Why do so many shopping trolleys find their way into the canal?
Surely a single glance would rule them out as potential waterborne craft - the wheels being the biggest clue that, as transportation devices, they are best suited to terra firma.
British Waterways may think they have a problem with discarded shopping trolleys, but in the world of e-commerce abandonment of shopping devices is rife. Nearly fifty per cent of all on-line shoppers never make it to the checkout in what is known as 'the basket abandonment problem'.
How exactly do you liberate a trolley from the supermarket that owns it, anyway? Presumably they are all corralled up at night with a shepherd to watch over them, so you must have to trundle them out of the car park and down the road in broad daylight with a "this is perfectly normal" look on your face.
But few supermarket shoppers will abandon their trolley inside the store. There would have to be a pretty big queue at the tills before you'd consider it wasn't worth waiting to secure the items you had spent the last half an hour choosing.
Most of us also enter stores knowing that payment will be required at some stage if we are to obtain any goods.
It's therefore unlikely that on-line shoppers get surprised when asked for their card details and abandon their baskets in dismay. No, the basket abandonment problem is partly down to poor usability.
If on-line shoppers get confused, annoyed or irritated by your checkout process, because they can't select the quantities, colours or sizes they want, they will simply walk.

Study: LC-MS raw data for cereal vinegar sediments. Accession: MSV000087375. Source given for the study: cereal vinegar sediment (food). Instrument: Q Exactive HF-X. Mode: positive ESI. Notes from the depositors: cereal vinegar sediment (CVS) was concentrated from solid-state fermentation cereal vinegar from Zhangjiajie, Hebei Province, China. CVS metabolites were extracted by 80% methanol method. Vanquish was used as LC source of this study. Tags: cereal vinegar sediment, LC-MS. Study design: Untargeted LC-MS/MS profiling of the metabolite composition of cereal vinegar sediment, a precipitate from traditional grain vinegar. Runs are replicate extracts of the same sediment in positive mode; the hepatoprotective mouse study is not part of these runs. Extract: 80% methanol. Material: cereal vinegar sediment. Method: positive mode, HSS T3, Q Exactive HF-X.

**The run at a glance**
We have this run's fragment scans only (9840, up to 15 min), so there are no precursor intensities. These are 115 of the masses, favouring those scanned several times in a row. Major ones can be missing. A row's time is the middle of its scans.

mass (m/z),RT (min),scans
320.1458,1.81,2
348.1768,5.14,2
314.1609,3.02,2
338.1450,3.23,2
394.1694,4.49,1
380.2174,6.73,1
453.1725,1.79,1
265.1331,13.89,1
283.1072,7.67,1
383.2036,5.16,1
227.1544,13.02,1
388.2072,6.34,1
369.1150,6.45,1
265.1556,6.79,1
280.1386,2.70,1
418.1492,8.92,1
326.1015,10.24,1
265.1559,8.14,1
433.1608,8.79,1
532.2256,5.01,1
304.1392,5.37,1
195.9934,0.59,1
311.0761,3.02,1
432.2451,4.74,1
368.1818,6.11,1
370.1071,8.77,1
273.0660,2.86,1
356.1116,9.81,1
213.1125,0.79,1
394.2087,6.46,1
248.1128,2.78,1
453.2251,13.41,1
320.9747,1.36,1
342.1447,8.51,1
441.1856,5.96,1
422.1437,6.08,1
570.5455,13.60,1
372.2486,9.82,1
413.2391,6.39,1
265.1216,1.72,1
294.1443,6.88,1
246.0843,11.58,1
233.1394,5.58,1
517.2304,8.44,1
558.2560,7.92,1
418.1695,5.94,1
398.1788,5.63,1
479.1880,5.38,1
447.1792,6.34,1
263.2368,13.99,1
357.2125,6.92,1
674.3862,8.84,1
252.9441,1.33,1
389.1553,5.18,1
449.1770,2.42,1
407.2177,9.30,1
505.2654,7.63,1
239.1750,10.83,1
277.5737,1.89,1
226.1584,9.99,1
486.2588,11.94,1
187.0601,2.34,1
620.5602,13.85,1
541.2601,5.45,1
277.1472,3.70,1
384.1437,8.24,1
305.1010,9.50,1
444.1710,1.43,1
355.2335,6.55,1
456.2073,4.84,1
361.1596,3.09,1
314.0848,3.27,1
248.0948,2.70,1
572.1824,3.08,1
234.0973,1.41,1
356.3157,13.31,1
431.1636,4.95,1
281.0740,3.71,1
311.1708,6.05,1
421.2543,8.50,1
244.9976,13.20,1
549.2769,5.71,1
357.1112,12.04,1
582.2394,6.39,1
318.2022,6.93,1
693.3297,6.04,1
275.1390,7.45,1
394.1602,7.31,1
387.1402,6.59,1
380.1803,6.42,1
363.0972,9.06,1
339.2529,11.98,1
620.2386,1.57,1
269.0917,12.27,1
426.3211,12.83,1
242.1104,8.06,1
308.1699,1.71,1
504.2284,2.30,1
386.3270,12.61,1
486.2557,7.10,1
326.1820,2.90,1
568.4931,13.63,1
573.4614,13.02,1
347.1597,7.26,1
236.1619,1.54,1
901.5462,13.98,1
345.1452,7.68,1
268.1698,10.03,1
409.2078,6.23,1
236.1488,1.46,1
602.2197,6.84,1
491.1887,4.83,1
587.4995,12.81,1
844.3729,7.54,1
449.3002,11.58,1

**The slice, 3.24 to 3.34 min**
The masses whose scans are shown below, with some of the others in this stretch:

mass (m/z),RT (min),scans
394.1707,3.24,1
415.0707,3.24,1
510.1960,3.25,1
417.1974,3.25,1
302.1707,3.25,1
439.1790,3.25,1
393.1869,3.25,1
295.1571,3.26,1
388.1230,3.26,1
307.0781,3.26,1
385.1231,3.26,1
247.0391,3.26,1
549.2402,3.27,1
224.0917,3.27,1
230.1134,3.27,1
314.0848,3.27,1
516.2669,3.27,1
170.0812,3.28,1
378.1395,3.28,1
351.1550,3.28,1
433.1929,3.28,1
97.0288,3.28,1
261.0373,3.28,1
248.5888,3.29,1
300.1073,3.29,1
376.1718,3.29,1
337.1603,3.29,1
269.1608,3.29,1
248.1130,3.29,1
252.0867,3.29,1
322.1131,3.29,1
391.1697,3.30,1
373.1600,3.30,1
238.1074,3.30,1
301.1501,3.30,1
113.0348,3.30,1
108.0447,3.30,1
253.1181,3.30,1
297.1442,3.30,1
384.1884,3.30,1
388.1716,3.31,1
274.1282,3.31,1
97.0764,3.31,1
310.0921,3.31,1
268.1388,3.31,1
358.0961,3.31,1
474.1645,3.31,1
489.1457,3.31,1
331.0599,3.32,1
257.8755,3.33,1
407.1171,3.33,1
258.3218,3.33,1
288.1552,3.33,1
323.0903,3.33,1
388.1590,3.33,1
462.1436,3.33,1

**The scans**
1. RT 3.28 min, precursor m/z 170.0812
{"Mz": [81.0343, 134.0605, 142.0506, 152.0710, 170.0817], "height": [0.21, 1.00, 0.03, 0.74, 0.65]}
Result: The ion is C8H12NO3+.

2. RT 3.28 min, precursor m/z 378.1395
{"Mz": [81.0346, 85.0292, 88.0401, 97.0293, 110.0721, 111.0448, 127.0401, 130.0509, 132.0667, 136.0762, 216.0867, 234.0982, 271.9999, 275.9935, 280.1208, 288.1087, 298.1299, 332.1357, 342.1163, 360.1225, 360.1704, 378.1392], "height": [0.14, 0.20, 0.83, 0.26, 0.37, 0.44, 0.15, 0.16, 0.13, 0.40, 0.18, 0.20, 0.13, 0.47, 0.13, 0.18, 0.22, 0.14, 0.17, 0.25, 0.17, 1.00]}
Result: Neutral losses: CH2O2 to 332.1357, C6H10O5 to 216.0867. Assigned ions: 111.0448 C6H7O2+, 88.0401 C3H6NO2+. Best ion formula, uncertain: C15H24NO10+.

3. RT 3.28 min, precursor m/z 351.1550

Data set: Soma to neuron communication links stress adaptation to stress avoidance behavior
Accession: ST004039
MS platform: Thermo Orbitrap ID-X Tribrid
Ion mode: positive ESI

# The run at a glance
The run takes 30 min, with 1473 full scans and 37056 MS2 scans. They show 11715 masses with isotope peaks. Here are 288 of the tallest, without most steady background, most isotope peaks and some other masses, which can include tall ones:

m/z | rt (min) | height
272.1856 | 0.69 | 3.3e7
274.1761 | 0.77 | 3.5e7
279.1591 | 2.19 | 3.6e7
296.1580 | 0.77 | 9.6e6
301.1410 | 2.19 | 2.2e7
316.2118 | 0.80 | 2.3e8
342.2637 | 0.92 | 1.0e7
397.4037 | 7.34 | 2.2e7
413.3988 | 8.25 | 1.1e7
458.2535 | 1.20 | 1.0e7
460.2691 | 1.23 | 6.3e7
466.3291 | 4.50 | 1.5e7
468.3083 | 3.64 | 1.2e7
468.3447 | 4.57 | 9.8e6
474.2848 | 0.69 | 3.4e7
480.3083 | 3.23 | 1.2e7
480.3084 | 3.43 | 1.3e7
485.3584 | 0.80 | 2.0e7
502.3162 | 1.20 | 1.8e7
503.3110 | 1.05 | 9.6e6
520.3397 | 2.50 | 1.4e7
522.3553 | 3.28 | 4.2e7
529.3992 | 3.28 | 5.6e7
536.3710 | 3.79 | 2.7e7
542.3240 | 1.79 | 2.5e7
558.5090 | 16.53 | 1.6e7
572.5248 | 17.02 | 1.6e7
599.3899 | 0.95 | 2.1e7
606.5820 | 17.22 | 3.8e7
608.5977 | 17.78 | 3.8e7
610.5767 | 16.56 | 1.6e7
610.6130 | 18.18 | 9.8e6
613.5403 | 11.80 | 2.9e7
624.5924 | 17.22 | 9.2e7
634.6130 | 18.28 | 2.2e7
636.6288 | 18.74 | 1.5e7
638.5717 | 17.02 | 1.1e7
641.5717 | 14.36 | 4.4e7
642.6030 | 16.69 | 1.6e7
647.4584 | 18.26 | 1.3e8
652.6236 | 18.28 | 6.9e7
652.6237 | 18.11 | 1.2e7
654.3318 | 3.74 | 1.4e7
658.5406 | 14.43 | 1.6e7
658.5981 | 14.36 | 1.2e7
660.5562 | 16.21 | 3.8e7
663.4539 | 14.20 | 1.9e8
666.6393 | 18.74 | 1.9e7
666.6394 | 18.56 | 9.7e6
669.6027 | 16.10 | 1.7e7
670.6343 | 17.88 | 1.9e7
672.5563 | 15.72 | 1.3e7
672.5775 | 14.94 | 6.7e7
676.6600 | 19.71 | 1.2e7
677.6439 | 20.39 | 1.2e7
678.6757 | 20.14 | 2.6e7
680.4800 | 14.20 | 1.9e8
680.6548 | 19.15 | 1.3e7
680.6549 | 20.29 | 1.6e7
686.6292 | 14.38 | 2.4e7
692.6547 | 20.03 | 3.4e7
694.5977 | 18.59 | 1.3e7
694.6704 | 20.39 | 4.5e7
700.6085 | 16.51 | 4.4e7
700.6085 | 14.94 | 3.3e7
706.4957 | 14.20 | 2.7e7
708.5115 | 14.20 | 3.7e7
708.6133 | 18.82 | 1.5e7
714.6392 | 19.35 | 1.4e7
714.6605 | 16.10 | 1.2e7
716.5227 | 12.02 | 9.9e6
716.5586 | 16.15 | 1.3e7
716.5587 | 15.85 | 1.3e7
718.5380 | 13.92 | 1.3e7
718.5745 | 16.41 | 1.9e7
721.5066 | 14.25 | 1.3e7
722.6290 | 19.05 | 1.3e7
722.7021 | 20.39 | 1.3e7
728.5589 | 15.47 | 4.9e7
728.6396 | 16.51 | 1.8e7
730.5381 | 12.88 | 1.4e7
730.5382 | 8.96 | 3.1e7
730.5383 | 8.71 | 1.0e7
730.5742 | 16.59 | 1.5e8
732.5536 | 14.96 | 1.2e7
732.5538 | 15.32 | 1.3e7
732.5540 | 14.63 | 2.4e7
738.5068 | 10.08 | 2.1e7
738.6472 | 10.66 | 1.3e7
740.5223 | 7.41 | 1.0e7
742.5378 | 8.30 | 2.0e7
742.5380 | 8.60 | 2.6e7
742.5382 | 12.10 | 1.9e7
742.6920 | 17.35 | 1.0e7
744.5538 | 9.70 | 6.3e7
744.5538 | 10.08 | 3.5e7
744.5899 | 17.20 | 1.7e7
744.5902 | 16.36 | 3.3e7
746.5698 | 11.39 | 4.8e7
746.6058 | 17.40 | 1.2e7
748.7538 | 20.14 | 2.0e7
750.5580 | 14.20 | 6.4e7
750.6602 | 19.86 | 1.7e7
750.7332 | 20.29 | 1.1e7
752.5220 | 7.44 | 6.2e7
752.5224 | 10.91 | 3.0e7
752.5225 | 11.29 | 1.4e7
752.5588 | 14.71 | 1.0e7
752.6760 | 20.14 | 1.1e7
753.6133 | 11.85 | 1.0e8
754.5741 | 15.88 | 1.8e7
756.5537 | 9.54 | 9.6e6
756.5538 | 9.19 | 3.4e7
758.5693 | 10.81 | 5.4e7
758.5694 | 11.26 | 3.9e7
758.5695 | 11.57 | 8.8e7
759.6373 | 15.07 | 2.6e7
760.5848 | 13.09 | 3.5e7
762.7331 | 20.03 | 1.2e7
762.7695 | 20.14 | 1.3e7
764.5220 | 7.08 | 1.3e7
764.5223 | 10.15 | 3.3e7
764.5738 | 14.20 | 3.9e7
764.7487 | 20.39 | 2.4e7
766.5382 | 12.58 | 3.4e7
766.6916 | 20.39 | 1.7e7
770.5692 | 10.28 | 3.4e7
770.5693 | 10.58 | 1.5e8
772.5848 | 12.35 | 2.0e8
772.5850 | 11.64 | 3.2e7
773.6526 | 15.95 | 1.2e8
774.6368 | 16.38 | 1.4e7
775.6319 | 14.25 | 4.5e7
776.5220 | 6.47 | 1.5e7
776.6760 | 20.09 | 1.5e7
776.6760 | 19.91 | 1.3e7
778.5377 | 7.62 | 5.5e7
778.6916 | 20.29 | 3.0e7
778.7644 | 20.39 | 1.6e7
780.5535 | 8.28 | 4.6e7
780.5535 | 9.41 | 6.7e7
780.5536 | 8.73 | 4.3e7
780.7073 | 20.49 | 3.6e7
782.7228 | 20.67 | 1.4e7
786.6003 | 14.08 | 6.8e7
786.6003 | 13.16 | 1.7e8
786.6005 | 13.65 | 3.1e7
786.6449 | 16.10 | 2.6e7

If it is not crystal clear what they are about to purchase, and how much they are going to pay for their goods - including shipping and tax - they will not proceed.
But usability is only part of the picture. Trust is also a big factor. Repeat customers have a much lower basket abandonment ratio.
They have already worked out how to use your on-line store, they have previously accepted your terms and conditions and hopefully received exactly what they thought they had ordered.
The old adage, that it is harder to get a new customer than keep an existing one, is true on-line too.
Few site owners are aware of their basket abandonment ratio. A good shopping basket system will be able to generate such a number, along with a gold mine of other product sales statistics.
If your site has a basket abandonment figure of 60 per cent or greater it's time to call a usability expert.
If it is down round the ten per cent mark you've clearly got something right - or your prices are way too low!
Chris Tomlinson is managing director of Internet consultancy WebXpress.